What counts as a police state in America is therefore less than what qualifies for a police state anywhere else.

    It’s only fair that America be held to the higher standard that it claims for itself.

  8. Marius Rowell says

    What a crock – the police here only beat protesters a little bit compared to what China did – how the fuck is that okay with anyone? How is ANY level of abuse of police power acceptable?

    In China you will see blatant censorship but you do know what it is. Here we have those nice corporate and political liars who have learned how to tell the kind of lies most people are simple enough to believe, and they love to swamp the news cycle with so many of those lies the truth has no chance of getting out, but hey it’s okay – there’s no real consorship here.

    That’s how the message behind OWS has been turned upside-down and our poorly educated masses prefer to believe that all those protesters are nasty, lazy out of work oafs rather than the educated and intelligent (and often fully employed) bunch they really are. Money talks, truth walks and fools will believe anything they’re paid to believe.

  9. Gregory Greenwood says

    Mathlover2 @ 4;

    I agree with everything…except the bit about America as a police state.
    Even when considering the arrest of protesters on flimsy pretexts, the abuses the Occupy protesters are receiving (which, as far as I know–and feel free to correct me if need be–mainly consist of a few nights in jail, pepper spray, tear gas and so forth) are nothing compared to the much harsher penalties for such activities common in China and other oppressive dictatorships.

    (Emphasis added)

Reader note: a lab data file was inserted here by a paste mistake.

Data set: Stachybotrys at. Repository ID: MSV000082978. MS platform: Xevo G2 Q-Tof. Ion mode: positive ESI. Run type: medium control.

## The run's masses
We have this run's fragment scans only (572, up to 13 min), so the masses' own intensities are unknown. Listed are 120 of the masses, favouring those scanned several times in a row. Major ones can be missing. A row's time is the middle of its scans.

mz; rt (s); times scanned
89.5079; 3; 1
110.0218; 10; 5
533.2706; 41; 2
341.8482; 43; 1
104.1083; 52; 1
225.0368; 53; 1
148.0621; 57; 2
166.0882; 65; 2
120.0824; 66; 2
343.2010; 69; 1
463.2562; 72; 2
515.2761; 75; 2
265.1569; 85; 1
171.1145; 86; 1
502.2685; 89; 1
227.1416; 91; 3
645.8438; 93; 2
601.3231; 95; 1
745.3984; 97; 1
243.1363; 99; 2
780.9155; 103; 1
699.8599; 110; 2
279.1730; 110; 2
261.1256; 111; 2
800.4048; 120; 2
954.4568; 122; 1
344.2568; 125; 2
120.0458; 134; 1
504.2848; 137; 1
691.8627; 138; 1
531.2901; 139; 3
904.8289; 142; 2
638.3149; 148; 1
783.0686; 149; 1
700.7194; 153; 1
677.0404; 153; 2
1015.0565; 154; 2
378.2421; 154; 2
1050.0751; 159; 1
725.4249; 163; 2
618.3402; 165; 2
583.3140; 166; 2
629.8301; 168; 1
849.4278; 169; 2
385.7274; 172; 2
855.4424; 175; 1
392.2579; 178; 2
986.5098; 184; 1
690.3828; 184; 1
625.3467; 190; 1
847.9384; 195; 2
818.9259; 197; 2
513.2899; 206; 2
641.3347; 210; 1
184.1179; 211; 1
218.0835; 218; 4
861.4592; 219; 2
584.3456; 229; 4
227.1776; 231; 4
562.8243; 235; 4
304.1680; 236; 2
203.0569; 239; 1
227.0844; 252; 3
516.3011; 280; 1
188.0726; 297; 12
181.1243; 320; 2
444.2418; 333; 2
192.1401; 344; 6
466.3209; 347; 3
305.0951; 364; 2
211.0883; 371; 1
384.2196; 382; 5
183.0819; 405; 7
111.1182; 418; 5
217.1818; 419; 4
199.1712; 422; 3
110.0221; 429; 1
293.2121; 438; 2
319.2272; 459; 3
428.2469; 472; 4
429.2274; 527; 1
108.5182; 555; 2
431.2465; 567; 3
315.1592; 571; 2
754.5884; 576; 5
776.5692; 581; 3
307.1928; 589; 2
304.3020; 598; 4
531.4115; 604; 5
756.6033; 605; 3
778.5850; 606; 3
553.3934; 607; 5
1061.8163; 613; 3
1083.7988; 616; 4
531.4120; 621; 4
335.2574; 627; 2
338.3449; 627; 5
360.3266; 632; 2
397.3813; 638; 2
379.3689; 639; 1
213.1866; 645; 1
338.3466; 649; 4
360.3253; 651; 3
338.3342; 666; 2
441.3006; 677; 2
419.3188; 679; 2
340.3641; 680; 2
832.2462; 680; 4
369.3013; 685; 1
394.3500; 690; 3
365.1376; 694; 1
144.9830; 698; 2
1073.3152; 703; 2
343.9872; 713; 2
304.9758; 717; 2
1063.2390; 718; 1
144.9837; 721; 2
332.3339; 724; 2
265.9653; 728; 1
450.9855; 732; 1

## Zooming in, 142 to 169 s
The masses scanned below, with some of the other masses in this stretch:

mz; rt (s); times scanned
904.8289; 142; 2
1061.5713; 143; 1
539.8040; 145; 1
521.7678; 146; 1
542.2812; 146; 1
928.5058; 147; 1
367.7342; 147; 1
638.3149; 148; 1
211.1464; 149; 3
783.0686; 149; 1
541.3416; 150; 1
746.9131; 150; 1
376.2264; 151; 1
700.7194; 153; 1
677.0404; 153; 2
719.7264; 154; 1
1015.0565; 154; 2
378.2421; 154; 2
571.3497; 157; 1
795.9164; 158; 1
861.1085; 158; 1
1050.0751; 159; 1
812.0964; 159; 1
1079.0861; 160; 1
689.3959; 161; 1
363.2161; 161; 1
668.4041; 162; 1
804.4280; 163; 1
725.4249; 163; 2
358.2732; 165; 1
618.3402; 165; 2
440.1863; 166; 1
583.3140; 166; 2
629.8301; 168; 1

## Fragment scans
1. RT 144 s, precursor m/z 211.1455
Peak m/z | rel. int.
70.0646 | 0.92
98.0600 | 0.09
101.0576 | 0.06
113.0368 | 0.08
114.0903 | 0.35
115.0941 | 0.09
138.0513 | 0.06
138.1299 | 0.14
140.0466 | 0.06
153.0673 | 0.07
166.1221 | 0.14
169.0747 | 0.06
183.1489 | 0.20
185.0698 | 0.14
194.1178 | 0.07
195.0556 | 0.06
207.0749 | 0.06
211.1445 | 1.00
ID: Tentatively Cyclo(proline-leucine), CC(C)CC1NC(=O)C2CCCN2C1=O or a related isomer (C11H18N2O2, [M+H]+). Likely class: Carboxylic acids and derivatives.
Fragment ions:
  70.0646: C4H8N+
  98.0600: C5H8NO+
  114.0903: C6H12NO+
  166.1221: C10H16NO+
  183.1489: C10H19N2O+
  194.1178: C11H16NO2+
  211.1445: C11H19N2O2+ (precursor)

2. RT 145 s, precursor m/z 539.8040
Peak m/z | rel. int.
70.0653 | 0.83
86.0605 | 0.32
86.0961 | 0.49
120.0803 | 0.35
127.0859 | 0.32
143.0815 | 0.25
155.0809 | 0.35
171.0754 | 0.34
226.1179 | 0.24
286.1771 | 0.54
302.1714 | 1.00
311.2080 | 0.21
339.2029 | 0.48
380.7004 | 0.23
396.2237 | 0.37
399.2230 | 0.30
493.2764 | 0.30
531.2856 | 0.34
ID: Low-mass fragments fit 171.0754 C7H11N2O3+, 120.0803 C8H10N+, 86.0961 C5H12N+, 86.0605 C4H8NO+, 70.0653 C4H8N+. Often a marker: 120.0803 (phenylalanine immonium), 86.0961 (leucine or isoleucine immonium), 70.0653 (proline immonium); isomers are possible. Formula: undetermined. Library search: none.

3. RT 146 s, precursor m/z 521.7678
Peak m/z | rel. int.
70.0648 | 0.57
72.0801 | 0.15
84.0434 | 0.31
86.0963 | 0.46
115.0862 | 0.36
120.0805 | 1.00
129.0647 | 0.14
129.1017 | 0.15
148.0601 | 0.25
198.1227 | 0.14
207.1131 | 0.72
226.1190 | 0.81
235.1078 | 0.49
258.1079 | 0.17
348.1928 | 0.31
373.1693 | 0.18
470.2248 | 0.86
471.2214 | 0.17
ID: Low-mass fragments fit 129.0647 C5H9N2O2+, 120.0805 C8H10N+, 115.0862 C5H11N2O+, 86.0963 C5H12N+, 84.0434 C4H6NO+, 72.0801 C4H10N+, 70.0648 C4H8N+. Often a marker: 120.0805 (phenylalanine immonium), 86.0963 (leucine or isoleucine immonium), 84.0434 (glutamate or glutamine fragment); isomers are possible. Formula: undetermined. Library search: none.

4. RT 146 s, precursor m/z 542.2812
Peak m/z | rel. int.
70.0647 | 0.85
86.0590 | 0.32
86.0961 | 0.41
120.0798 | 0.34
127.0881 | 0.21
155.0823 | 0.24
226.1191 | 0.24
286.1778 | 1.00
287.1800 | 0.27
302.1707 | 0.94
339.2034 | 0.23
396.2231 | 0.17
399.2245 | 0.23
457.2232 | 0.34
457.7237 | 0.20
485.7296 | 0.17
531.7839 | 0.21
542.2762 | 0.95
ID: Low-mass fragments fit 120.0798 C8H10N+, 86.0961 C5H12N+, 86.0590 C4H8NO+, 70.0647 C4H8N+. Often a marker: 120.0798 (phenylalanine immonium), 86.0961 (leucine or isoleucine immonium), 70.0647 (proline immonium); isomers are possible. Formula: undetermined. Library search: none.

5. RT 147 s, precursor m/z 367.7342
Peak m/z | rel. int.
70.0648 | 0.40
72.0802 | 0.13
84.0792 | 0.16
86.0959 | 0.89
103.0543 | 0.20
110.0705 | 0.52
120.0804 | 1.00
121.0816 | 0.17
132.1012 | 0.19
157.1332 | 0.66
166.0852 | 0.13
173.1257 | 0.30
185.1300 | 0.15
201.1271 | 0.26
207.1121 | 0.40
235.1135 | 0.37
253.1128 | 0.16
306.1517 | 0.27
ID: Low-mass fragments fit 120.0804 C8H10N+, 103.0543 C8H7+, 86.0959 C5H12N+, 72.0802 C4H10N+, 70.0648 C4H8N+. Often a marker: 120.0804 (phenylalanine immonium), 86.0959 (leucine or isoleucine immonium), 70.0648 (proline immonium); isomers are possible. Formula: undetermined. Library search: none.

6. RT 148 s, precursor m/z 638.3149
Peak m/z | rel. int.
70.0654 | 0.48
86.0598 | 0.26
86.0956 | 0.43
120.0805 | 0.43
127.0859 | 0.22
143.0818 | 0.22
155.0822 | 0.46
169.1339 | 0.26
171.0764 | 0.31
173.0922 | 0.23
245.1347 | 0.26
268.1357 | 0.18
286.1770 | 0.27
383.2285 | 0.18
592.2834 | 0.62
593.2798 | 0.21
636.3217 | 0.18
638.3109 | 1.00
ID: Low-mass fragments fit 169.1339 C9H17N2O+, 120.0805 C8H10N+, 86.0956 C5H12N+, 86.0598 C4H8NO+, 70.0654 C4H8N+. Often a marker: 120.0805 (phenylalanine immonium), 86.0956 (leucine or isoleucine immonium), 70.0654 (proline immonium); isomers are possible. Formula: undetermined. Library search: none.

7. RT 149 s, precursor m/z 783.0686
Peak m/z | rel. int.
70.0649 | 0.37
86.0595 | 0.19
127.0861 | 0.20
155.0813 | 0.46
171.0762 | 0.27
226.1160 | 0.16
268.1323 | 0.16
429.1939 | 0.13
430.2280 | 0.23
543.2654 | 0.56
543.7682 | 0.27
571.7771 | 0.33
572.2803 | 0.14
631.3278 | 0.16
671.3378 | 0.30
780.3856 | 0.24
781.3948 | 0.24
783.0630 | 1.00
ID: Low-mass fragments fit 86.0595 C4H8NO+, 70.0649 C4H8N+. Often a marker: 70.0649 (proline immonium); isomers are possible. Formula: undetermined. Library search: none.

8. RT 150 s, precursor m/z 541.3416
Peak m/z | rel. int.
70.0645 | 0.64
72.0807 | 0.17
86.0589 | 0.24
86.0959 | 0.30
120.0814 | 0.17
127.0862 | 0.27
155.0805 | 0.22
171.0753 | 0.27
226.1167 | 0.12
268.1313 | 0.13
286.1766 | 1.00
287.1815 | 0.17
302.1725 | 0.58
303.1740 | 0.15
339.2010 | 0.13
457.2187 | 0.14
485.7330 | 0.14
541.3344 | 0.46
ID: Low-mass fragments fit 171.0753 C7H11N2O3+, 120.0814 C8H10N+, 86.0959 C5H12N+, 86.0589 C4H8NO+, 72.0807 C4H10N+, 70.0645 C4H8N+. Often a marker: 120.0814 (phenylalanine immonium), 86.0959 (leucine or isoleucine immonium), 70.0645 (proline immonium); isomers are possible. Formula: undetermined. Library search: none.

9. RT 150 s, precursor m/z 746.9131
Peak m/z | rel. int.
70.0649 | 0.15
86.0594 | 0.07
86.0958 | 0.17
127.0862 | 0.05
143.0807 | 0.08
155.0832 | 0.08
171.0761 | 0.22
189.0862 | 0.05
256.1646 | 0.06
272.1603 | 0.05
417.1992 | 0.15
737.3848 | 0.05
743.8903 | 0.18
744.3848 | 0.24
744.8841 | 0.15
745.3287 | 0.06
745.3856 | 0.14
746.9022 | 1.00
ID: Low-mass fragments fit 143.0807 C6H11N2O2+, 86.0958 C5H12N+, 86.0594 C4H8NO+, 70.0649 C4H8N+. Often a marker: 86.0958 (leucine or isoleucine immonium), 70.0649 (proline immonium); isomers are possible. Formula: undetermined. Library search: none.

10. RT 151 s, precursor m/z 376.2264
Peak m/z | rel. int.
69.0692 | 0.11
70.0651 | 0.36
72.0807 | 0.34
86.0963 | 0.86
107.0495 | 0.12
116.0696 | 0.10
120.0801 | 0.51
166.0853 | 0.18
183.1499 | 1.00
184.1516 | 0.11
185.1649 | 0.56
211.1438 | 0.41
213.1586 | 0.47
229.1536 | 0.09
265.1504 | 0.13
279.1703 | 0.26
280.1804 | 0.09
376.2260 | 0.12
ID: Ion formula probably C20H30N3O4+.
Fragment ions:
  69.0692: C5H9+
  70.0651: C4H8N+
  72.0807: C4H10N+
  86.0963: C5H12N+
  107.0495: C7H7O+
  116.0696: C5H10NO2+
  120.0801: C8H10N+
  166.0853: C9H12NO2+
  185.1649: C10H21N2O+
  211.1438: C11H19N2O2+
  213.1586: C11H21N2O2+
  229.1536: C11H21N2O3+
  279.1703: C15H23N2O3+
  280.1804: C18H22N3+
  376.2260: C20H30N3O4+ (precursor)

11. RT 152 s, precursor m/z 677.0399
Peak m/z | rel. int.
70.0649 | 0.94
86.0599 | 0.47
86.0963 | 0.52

It’s a food product, essentially, right?

    Here’s a free hint – if you find yourself agreeing with Megyn Kelly or pretty much any of the inmates of Fox News, then it is time to really start worrying.

    (Remember Tienanmen Square?)

    Now that is downright spooky. If I was a charlatan, this is the part where I would claim that I was psychic…

    *Que Twilight Zone theme music*

  10. Japheree says

    I admire his views but I disagree with his notion of the functional reality of art, I have to say that art can serve so many purposes and it can be as elitest as it wants, as democratized as it wants and as shit as it wants so long as it effects productive communication between people.

    The thing with art as I have understood it is that it isn’t about total freedom of expression. Its about being on a thin spectrum between cultural cliche and unacceptable expression. In that regard the freedom of the artist is still constrained.

    I am basically bullshitting here though. Art is a horribly difficult concept to grasp, even though I tried my best to pin it down during my studies.

  11. chigau (本当) says

    Did any country become a police state overnight?
    or was the change so gradual that by the time the water was boiling, it was too late?

  12. Peptron says

    @10 Gregory Greenwood:

    I keep thinking that shooting people with assault rifles isn’t too bad either, because iron, too, is a food product. It’s even essential to life.

  13. knut7777 says

    In a society that seeks to control thought, art is by definition political. In a free society it is not necessarily so. Great art often is made under repression, but when that repression is lifted there is a period of floundering where the old paradigm is no longer compelling.

    Political art made in the West often takes on the ideology of various interest groups, and is trivialized in the process. I’d rather see art that is not so tied to the present societal moment.

  14. says

    Look at our prison system.

    Look at our bloated Department of Homeland Security.

    Look at how much of our budget is being thrown away to the military.

    We are a police state.

  15. consciousness razor says

    It is about freedom of expression, a new way of communication. It is never about exhibiting in museums or about hanging it on the wall. Art should live in the heart of the people. Ordinary people should have the same ability to understand art as anybody else. I don’t think art is elite or mysterious.